I am writing a program in Processing (which is basically java), that (amongst other things) downloads files from a FTP Server. To connect to the Server the program needs the correct FTP-password, which is currently saved as plain text in a String in the source code. The program should be given out to other people later, so I'm guessing this is not a very safe way to store the password. What would be a good way to protect the password?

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    Without the user providing input, and comparing it to a hash I don't think there's a secure way to do what you want. Encrypting the password means you have to store the encryption key in plaintext somewhere, which is as good as storing the password in plaintext. From a security perspective anyway. – RoraΖ Aug 19 '14 at 11:17

I think your effort is broken by design. You want to install a program at someone's machine that connects to an FTP server via password, but you don't want the user to know the password. No matter what you do to protect it, the user can easily intercept the network traffic comming from the program. For example, the user could set up a proxy and just dumping everything that runs through it - the password will be somewhere in this dump. Encrypting the password at the user's side and decrypting it at the server will just delay the problem - the user will just send the encrypted password.

I would rather set up an extra FTP account with an extra directory just for this user. There he cannot hurt anything, because anything he sees is generated by his own actions.

edit It's true that with FTPS the user wouldn't be able to extract the password. But who is setting up the encrypted connection in the first place? The user's machine. So the certificate is sent to the FTP server before the encryption is done, which can be intercepted again and used to decrypt the whole communication.


Store the password in source code is the worst approach. But the right approach is not easy to define and depends on chosen procedures.

A better approach could be:

  • Ask the user to insert the password every time (console/gui interface)
  • Save the password to a text (property) file, in this case other users with right permissions could read the file with the cleartexr password. You can still encrypt the password(s) with a master password and an cipher like AES. In this case every time the user needs to insert the master password but you can protect many password with the master one at the same time.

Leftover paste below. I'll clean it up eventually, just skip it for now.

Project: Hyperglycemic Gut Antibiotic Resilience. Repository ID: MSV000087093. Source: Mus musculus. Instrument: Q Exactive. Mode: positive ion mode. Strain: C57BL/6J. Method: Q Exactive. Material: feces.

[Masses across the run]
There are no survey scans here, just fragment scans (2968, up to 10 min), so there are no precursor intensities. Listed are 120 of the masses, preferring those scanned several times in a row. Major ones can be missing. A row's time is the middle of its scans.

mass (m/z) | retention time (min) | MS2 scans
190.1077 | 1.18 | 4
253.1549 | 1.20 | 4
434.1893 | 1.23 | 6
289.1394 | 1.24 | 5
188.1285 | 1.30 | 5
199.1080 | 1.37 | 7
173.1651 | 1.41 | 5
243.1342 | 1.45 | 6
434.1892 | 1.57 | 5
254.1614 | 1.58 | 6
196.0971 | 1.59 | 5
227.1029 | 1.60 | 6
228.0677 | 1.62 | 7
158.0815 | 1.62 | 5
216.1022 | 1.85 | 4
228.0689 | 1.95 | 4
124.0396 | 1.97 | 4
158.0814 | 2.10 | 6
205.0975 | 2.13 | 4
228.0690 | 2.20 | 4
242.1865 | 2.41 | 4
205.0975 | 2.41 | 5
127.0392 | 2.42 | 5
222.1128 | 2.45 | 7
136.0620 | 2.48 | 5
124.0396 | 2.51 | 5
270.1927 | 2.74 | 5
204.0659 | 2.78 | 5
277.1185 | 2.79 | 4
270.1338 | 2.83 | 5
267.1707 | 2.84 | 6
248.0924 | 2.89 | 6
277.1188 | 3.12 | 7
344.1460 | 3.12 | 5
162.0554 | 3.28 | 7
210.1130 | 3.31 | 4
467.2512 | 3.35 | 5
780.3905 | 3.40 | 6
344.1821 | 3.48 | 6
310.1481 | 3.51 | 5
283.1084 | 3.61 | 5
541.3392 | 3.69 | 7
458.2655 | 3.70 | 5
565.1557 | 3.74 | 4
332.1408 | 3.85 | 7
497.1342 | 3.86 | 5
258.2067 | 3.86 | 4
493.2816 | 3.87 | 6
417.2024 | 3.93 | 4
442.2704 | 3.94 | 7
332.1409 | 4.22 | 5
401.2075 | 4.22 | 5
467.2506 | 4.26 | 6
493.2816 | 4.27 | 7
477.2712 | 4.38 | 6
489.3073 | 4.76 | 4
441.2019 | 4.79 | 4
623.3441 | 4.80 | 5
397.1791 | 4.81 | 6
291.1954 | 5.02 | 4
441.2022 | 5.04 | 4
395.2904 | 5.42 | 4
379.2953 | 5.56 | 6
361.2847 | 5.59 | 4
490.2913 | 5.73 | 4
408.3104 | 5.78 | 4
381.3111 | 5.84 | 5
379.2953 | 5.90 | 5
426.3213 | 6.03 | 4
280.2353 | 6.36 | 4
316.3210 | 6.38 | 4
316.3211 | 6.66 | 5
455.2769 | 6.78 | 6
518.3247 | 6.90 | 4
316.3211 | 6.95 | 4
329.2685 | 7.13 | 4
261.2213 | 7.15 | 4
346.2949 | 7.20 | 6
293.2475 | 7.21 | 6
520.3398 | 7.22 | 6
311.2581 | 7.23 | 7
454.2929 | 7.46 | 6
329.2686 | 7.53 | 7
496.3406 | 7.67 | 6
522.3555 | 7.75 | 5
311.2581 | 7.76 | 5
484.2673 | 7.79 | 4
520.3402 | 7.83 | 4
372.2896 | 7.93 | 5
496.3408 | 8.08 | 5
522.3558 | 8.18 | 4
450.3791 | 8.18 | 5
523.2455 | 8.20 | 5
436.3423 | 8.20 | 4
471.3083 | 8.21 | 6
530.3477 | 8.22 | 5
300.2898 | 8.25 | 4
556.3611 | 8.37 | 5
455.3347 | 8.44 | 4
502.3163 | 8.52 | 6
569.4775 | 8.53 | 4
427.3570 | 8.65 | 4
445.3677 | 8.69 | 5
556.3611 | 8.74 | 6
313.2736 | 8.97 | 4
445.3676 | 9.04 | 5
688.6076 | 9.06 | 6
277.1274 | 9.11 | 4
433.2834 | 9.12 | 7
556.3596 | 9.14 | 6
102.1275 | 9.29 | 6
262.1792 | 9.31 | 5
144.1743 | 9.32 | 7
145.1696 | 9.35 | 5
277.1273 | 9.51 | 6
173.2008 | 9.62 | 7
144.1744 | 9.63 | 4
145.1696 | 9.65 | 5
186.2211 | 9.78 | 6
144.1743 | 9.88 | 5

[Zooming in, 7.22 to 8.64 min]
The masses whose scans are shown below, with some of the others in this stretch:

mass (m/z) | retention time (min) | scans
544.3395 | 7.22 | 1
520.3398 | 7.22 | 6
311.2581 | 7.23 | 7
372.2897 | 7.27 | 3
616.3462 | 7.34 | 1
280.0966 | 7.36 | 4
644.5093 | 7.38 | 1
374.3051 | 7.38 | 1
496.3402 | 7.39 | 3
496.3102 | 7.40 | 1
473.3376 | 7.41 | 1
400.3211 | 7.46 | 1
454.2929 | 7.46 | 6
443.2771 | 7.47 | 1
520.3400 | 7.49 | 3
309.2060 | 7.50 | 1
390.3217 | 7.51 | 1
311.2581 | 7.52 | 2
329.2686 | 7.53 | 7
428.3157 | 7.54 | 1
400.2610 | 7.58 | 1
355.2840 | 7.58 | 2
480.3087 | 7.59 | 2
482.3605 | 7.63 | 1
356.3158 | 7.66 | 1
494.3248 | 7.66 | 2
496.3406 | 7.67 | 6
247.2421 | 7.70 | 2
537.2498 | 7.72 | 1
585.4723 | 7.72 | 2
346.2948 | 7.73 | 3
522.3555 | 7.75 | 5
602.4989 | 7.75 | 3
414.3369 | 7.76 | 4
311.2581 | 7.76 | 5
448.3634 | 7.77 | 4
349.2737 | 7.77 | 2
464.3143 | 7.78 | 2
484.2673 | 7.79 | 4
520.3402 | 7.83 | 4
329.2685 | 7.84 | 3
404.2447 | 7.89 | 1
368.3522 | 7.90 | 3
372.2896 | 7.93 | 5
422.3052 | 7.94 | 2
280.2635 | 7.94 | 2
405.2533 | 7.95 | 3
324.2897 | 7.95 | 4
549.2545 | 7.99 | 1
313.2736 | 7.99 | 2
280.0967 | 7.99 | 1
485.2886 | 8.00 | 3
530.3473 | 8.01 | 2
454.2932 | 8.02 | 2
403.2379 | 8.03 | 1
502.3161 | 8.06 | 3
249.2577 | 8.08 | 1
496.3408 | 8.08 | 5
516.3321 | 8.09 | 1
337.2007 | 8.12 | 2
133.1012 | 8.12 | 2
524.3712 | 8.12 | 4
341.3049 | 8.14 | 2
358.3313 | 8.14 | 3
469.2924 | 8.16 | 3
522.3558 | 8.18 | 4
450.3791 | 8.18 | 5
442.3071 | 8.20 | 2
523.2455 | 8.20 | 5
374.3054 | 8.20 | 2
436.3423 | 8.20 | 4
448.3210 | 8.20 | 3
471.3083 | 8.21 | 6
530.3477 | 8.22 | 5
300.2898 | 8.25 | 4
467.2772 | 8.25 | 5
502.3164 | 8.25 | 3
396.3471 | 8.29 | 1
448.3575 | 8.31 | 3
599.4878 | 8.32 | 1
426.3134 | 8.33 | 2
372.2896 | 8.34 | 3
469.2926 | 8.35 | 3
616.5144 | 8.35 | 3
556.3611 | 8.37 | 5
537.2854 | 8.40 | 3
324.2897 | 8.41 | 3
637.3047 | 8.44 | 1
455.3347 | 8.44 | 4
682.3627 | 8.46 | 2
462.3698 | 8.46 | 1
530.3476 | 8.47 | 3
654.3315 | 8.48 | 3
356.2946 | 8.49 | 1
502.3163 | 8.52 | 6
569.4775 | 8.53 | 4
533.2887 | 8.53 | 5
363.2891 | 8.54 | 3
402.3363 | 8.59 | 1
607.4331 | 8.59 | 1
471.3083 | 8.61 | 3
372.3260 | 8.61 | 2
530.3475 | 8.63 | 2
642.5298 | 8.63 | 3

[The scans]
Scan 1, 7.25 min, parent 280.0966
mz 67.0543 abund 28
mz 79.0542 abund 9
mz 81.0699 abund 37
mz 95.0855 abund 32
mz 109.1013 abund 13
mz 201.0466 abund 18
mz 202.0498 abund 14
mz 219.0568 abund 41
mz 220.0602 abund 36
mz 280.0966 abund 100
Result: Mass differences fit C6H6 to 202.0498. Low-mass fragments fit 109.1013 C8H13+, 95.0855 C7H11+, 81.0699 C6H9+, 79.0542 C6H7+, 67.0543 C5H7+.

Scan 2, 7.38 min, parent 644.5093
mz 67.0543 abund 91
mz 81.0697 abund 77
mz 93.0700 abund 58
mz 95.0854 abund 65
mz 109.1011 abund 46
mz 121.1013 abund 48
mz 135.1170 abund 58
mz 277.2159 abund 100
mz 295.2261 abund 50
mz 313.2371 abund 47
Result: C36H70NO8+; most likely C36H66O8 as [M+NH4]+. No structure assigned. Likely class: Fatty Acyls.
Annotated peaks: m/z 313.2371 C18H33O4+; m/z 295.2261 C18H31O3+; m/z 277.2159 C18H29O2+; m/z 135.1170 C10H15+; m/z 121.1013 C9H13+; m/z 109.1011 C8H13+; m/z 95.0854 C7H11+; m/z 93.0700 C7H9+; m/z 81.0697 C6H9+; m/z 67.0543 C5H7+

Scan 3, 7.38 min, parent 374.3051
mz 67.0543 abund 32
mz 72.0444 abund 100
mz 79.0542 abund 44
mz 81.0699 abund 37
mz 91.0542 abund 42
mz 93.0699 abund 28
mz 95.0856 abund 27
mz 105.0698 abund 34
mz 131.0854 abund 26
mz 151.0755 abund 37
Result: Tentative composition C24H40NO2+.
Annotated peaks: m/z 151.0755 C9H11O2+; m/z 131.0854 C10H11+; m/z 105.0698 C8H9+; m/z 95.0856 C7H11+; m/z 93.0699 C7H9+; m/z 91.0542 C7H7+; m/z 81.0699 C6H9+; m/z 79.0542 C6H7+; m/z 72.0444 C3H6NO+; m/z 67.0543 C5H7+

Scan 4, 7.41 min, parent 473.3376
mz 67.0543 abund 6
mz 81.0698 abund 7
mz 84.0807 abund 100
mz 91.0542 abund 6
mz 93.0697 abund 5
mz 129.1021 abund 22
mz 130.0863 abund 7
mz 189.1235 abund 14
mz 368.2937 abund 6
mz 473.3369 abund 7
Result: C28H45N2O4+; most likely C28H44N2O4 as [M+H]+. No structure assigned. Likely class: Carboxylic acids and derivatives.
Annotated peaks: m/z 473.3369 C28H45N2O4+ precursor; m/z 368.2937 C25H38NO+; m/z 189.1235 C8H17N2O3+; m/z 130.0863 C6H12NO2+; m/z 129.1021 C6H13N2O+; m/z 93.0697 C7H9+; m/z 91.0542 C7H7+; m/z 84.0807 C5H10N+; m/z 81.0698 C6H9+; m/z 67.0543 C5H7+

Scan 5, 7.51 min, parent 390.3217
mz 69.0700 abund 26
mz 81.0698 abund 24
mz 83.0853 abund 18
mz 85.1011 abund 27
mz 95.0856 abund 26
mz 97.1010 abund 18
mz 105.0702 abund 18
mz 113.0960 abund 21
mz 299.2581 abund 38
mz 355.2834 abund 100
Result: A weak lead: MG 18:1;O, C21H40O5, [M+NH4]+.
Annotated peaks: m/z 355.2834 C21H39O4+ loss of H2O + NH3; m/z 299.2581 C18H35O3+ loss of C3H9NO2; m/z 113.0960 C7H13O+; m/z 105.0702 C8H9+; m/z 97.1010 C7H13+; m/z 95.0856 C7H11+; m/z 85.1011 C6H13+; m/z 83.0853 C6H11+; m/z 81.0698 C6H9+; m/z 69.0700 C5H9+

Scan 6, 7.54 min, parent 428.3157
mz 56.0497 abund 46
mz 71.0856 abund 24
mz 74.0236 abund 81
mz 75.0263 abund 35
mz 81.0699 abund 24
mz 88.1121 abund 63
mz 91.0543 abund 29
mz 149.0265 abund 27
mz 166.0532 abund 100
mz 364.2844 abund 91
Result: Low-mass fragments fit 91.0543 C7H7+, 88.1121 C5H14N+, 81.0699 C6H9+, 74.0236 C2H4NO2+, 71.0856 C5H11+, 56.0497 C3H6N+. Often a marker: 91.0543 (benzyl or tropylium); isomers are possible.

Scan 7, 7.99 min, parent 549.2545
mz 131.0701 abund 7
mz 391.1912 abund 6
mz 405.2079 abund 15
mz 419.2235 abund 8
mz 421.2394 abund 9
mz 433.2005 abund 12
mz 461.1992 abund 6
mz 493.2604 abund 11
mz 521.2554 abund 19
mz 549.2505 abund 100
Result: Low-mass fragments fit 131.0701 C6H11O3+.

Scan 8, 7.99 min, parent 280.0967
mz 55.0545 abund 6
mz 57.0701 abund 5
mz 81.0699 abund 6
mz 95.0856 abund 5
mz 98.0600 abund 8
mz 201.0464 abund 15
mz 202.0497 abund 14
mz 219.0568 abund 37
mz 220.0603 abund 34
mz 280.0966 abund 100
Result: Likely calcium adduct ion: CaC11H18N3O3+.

• I can't ask the user to insert the password bc the users are not supposed to know it. – BigAl Aug 19 '14 at 11:01
  • @BigAl So you want the user to use a password without knowing it. Sounds pretty impossible... – CodesInChaos Aug 19 '14 at 13:15
  • if the user should not enter the password, because he should not know it, you can only obfuscate it. To do it one option is to encode it in AES with a fixed password. You also need to take the risk that the user discover the password anyway, and it is not that difficult! – DavidC Aug 19 '14 at 13:43

What platform is this being run on?

Ideally, you should use something like an encrypted password store, or a password manager which supports APIs or command line utilities.

On linux, I use a tool called 'pass' which uses gpg encryption to store passwords.

When I want to use a password from my password store in one of my scripts, I simply send the output to a variable and assign that variable as the password.

Here's some documentation for pass:


I also make use of Password Manager Pro from ManageEngine - they have a great SSL API for retrieving passwords. XML-RPC is also available. They provide java libraries for doing this. PMP is not free though - but it's probably one of the best password managers I've seen for the price you pay.


You can't.

FTP is a plain-text protocol. No matter what you do to slow down reverse-engineering the password from the program code, an attacker can always get the password just by using a network sniffer to watch what the program is sending out over the wire.

Edit: In response to your comment, FTPS is a bit harder to break: an attacker can't grab the password with a network sniffer. The password still needs to be present in RAM at some point, so the attacker can look for it with a debugger, or they can still reverse-engineer your program to extract the password.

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    Or if it would be encrypted connection, by using a debugger to trace what the code is doing. No need to analyse all of it, just get to the step where it deobfuscates the password and print it. – domen Aug 19 '14 at 10:43
  • I forgot to mention it's actually a FTPS connection. Is it still possible to just get the pw using a network sniffer with FTPS? – BigAl Aug 19 '14 at 10:56
  • No FTPS is secure. Mark is saying FTP is a plaintext protocol, and you would be able to see the password in network traffic. – RoraΖ Aug 19 '14 at 11:20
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    @BigAl A network sniffer won't see it. But anybody who's running the application on their own machine can still extract the password. – CodesInChaos Aug 19 '14 at 13:09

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